Take a look at this video.
Doesn't this sound like a nice guy? Isn't this the kind of guy you'd love to have as your president? He sounds so...caring...even frustrated that he can't make things better for us as soon as he'd like. He even sounds like he really believes that jobs should be created in the private sector. He just wants to help that along a little with things like..."partnering"...what a nice word...it sounds so...cooperative... and lets us know that the government is here to help us during this difficult time.
The president says, in his weekly address, that he wants to help create jobs by giving community college manufacturing students an extra little advantage of having a special seal of approval credential. This way, businesses who are hiring will know that the graduates with the credential are approved for their new jobs. Problem is, Mr. President, nobody is hiring...there are no jobs. And the reason for that is your policies
have made a bad recession worse. Your policies have created so much uncertainty, so much ambivalence, and so much fear in small businesses and companies that no one wants to commit to hiring more employees. I believe you are referring to this phenomenon as "bumps in the road."
Does the president really want to help Americans find jobs? To be sure, the president would say, "Of course." What he might not say, but think
, is, "I want to help people find the right kind of jobs, like green jobs that help me to achieve my green energy agenda, because that is what is really important to me." And that is what the president actually does.
Ah, the difference between what the president says, and what he does!
He pushes and demands his agenda, and then attempts to retrofit the needs of Americans into it. He is so eloquent, and so cool-looking, that he can convince some Americans that they want green jobs, too. But, one size doesn't fit all, Mr. President. Most people don't care about the color of their jobs. They just want jobs.
This weekly address is only one of many more talks and speeches just like it. Most Americans who follow what is going on in Washington have likely already decided whether the president's agenda is working for them, or not. But, there are many Americans who shrug their shoulders cynically at Washington DC, shlep themselves to the voting booth once every four years, and pull the lever or fill in the oval for the last person they saw on the news the night before. If you are one of those Americans, and the last speech you heard was given by President Obama, just like this weekly address, why wouldn't you vote for him?
These Americans could give us President Obama for four more years, and the White House is counting on it. That is why one of the essential tasks for Republicans- both national strategists and community grassroots conservative groups- is to confront Americans with the fact that what this president says, in front of the teleprompter, is not what he does. This president is interested in his own agenda, which is not the agenda of mainstream America.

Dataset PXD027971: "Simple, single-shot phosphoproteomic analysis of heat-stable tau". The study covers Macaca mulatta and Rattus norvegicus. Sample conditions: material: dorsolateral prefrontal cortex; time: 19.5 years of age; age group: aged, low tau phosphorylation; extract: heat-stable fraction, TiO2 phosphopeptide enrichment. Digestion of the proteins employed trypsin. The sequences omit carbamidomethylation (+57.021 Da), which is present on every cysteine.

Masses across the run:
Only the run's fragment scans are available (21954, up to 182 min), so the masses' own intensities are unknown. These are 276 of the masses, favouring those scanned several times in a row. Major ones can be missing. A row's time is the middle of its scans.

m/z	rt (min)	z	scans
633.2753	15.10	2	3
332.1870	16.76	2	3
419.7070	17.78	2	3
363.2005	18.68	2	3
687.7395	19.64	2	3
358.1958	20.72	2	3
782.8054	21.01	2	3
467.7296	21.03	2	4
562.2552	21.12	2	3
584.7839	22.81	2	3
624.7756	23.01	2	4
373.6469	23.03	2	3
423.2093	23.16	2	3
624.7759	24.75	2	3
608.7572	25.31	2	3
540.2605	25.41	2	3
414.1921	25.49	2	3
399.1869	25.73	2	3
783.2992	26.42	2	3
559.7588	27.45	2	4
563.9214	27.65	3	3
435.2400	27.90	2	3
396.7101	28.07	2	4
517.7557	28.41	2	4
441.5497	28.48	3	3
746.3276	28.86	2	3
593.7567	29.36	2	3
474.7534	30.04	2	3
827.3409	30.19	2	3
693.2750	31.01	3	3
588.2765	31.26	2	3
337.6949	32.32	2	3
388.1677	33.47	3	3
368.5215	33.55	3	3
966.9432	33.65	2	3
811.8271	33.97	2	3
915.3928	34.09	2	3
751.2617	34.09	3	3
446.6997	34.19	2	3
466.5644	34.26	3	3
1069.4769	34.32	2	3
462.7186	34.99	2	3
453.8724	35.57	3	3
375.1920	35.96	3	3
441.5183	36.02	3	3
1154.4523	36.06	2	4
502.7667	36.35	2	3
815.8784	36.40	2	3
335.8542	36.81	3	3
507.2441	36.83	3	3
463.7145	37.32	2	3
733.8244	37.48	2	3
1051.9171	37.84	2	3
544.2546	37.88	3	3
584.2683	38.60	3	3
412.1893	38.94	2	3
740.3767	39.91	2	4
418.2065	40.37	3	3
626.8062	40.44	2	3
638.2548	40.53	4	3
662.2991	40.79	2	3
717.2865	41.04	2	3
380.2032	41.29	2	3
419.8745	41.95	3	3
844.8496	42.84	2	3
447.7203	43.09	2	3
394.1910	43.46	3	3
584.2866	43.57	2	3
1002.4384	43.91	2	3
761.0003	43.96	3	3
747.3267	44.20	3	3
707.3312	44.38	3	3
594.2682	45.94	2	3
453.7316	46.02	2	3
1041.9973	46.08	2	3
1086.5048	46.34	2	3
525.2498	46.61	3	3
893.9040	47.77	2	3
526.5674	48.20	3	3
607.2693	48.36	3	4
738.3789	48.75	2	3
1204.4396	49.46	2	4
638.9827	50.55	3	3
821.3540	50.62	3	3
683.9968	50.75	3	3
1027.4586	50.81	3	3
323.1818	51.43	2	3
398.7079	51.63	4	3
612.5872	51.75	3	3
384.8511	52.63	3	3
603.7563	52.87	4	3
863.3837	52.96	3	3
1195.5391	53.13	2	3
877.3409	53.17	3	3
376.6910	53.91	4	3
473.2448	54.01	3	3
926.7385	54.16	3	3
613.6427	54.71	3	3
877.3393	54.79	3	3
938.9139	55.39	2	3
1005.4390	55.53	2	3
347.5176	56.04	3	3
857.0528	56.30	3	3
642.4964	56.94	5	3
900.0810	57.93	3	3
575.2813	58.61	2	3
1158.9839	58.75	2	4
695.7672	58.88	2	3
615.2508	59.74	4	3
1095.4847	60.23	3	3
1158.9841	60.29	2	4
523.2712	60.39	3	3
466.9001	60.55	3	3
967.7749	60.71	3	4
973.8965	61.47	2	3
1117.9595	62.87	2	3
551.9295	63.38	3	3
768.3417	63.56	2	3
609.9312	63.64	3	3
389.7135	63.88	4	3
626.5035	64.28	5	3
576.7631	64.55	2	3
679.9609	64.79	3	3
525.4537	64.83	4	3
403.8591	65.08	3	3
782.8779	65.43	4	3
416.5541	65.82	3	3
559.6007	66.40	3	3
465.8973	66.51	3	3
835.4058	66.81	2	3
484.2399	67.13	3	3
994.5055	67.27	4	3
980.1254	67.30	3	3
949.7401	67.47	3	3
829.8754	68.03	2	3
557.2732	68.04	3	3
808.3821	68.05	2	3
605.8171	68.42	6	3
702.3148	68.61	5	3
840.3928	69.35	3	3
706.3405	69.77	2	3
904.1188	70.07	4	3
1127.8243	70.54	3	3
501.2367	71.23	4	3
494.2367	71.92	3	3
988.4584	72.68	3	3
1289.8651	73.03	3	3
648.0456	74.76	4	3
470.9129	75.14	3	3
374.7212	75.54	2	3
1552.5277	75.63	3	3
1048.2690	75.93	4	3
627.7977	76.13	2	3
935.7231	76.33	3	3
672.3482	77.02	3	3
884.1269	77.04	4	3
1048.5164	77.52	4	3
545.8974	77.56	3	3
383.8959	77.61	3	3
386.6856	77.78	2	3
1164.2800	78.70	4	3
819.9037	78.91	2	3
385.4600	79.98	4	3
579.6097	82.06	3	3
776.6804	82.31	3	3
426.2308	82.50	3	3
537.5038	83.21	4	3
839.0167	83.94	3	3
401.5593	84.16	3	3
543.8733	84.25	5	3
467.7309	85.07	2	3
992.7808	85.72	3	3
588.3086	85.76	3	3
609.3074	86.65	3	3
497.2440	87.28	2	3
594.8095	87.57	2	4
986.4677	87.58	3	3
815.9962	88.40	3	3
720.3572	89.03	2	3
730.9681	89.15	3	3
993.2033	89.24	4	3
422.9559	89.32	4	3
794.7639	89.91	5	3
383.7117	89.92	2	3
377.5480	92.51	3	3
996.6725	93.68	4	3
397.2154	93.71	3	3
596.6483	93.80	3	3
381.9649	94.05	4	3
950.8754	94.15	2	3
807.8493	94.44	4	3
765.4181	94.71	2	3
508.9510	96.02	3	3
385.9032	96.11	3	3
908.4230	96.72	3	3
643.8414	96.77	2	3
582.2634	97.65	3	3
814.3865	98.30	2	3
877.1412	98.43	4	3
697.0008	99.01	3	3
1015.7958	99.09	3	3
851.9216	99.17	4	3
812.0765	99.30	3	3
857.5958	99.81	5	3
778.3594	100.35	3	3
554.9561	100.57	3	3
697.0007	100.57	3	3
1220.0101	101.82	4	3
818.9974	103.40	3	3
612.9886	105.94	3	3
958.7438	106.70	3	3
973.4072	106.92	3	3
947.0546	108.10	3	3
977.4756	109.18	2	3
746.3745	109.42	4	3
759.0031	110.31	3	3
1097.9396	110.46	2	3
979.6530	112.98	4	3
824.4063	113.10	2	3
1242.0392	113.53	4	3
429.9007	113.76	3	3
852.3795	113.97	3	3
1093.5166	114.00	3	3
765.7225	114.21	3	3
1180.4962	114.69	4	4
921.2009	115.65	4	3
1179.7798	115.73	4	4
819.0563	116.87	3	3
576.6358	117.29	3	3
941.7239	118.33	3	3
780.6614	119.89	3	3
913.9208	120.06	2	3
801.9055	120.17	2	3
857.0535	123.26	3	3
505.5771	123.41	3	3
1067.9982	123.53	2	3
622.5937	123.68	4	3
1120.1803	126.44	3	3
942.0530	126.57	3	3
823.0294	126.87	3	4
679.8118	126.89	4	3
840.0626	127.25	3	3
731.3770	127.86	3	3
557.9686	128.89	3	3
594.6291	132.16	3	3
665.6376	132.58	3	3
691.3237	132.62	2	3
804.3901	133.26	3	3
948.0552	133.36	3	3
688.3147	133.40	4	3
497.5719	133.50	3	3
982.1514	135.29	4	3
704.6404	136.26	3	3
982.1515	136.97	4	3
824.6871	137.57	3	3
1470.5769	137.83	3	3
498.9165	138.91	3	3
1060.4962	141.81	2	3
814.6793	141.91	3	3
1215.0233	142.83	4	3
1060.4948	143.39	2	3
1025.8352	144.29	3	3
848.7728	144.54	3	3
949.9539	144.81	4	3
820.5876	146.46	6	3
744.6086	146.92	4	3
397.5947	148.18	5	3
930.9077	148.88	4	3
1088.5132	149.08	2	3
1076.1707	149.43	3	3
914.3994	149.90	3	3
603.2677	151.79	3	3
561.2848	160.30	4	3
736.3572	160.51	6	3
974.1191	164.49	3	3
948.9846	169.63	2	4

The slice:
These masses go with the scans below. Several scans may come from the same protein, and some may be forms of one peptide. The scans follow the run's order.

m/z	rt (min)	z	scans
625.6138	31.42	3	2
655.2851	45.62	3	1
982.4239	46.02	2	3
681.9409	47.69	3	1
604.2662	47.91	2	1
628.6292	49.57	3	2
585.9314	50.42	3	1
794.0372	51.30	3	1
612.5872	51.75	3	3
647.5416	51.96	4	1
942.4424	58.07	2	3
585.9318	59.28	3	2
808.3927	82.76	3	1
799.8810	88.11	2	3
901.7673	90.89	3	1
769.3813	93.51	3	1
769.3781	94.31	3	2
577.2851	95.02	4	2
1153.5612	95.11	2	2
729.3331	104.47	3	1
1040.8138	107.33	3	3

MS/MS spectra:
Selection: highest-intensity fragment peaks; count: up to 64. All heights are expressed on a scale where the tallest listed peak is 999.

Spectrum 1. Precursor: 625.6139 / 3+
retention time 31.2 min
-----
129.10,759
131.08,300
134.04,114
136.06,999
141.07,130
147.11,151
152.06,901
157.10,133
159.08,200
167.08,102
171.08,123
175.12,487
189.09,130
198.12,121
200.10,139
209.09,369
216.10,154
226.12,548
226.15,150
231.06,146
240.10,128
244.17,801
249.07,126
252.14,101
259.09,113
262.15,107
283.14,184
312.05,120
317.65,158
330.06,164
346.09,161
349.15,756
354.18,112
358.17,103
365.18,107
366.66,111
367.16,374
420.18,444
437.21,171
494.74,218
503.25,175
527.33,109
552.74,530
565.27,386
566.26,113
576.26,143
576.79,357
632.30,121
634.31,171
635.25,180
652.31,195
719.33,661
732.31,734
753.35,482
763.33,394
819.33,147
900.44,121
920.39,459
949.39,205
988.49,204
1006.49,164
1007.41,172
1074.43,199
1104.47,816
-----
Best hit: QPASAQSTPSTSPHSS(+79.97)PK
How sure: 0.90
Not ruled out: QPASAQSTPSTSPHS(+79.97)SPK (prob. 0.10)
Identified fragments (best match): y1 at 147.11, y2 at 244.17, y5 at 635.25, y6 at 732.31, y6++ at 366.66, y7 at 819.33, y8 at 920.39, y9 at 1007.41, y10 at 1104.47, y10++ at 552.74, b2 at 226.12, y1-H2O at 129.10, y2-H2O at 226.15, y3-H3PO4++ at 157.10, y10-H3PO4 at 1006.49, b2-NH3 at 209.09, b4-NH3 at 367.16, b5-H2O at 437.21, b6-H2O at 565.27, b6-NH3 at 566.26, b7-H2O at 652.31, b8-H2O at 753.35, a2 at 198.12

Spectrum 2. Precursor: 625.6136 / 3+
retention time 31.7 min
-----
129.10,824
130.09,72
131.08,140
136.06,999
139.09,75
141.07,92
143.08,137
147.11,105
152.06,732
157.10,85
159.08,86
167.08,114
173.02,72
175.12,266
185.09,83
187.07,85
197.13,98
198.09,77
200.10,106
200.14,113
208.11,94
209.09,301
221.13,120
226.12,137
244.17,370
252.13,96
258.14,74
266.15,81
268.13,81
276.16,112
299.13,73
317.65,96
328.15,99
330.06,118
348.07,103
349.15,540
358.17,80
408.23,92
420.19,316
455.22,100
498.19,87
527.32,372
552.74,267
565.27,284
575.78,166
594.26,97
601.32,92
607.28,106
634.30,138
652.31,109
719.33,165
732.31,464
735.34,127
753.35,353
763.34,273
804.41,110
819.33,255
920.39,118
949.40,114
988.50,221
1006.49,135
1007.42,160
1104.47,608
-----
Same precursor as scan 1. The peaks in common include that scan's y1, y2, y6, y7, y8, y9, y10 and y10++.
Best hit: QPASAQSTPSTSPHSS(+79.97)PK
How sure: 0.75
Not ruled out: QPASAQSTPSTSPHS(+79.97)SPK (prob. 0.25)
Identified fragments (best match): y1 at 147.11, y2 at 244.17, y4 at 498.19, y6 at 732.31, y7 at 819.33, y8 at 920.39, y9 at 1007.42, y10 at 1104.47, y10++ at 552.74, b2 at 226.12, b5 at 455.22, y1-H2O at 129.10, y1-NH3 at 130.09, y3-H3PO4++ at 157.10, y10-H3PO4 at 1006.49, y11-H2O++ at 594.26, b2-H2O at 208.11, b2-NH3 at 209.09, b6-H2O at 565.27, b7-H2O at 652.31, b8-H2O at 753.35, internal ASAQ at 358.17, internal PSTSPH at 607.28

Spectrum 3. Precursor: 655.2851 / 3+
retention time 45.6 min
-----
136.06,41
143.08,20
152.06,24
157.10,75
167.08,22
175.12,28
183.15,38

Interestingly, if you try suggesting to the president that he doesn't get what Americans are about, his "likability"
disappears. Republicans need to expose this fragile, thin veil of a presidential image, held in place by a teleprompter. Beneath it, is a prickly and petulant personality who wants what he wants, in spite of
the American people.
A recent CNN poll
found that, after the Osama Bin Laden "bounce," President Obama's approval rating dropped to below 50%, in the shadow of increasing worries about the economy. Despite this drop, CNN states that "Obama's strength remains his personal appeal: Three-quarters of all Americans say they approve of him personally, including a plurality of Republicans."
And, according to a recent Rasmussen poll
, 83% of likely voters believe one person's vote really matters. Although President Obama may, indeed, be easily beatable on policy issues, Republicans need to ensure that every vote is accounted for, especially the ones of Americans lured by popularity, as was so well described in a post
Grassroots conservatives need to put aside any charm school etiquette which warns against bringing up politics at summer barbecues, church picnics, and family reunions. Even in these every-day settings, effective listening about how people are coping, and discussions about how the free market and conservative principles can move the country on a better path could ensure that the fate of the nation is not in the hands of an administration which says one thing and does another.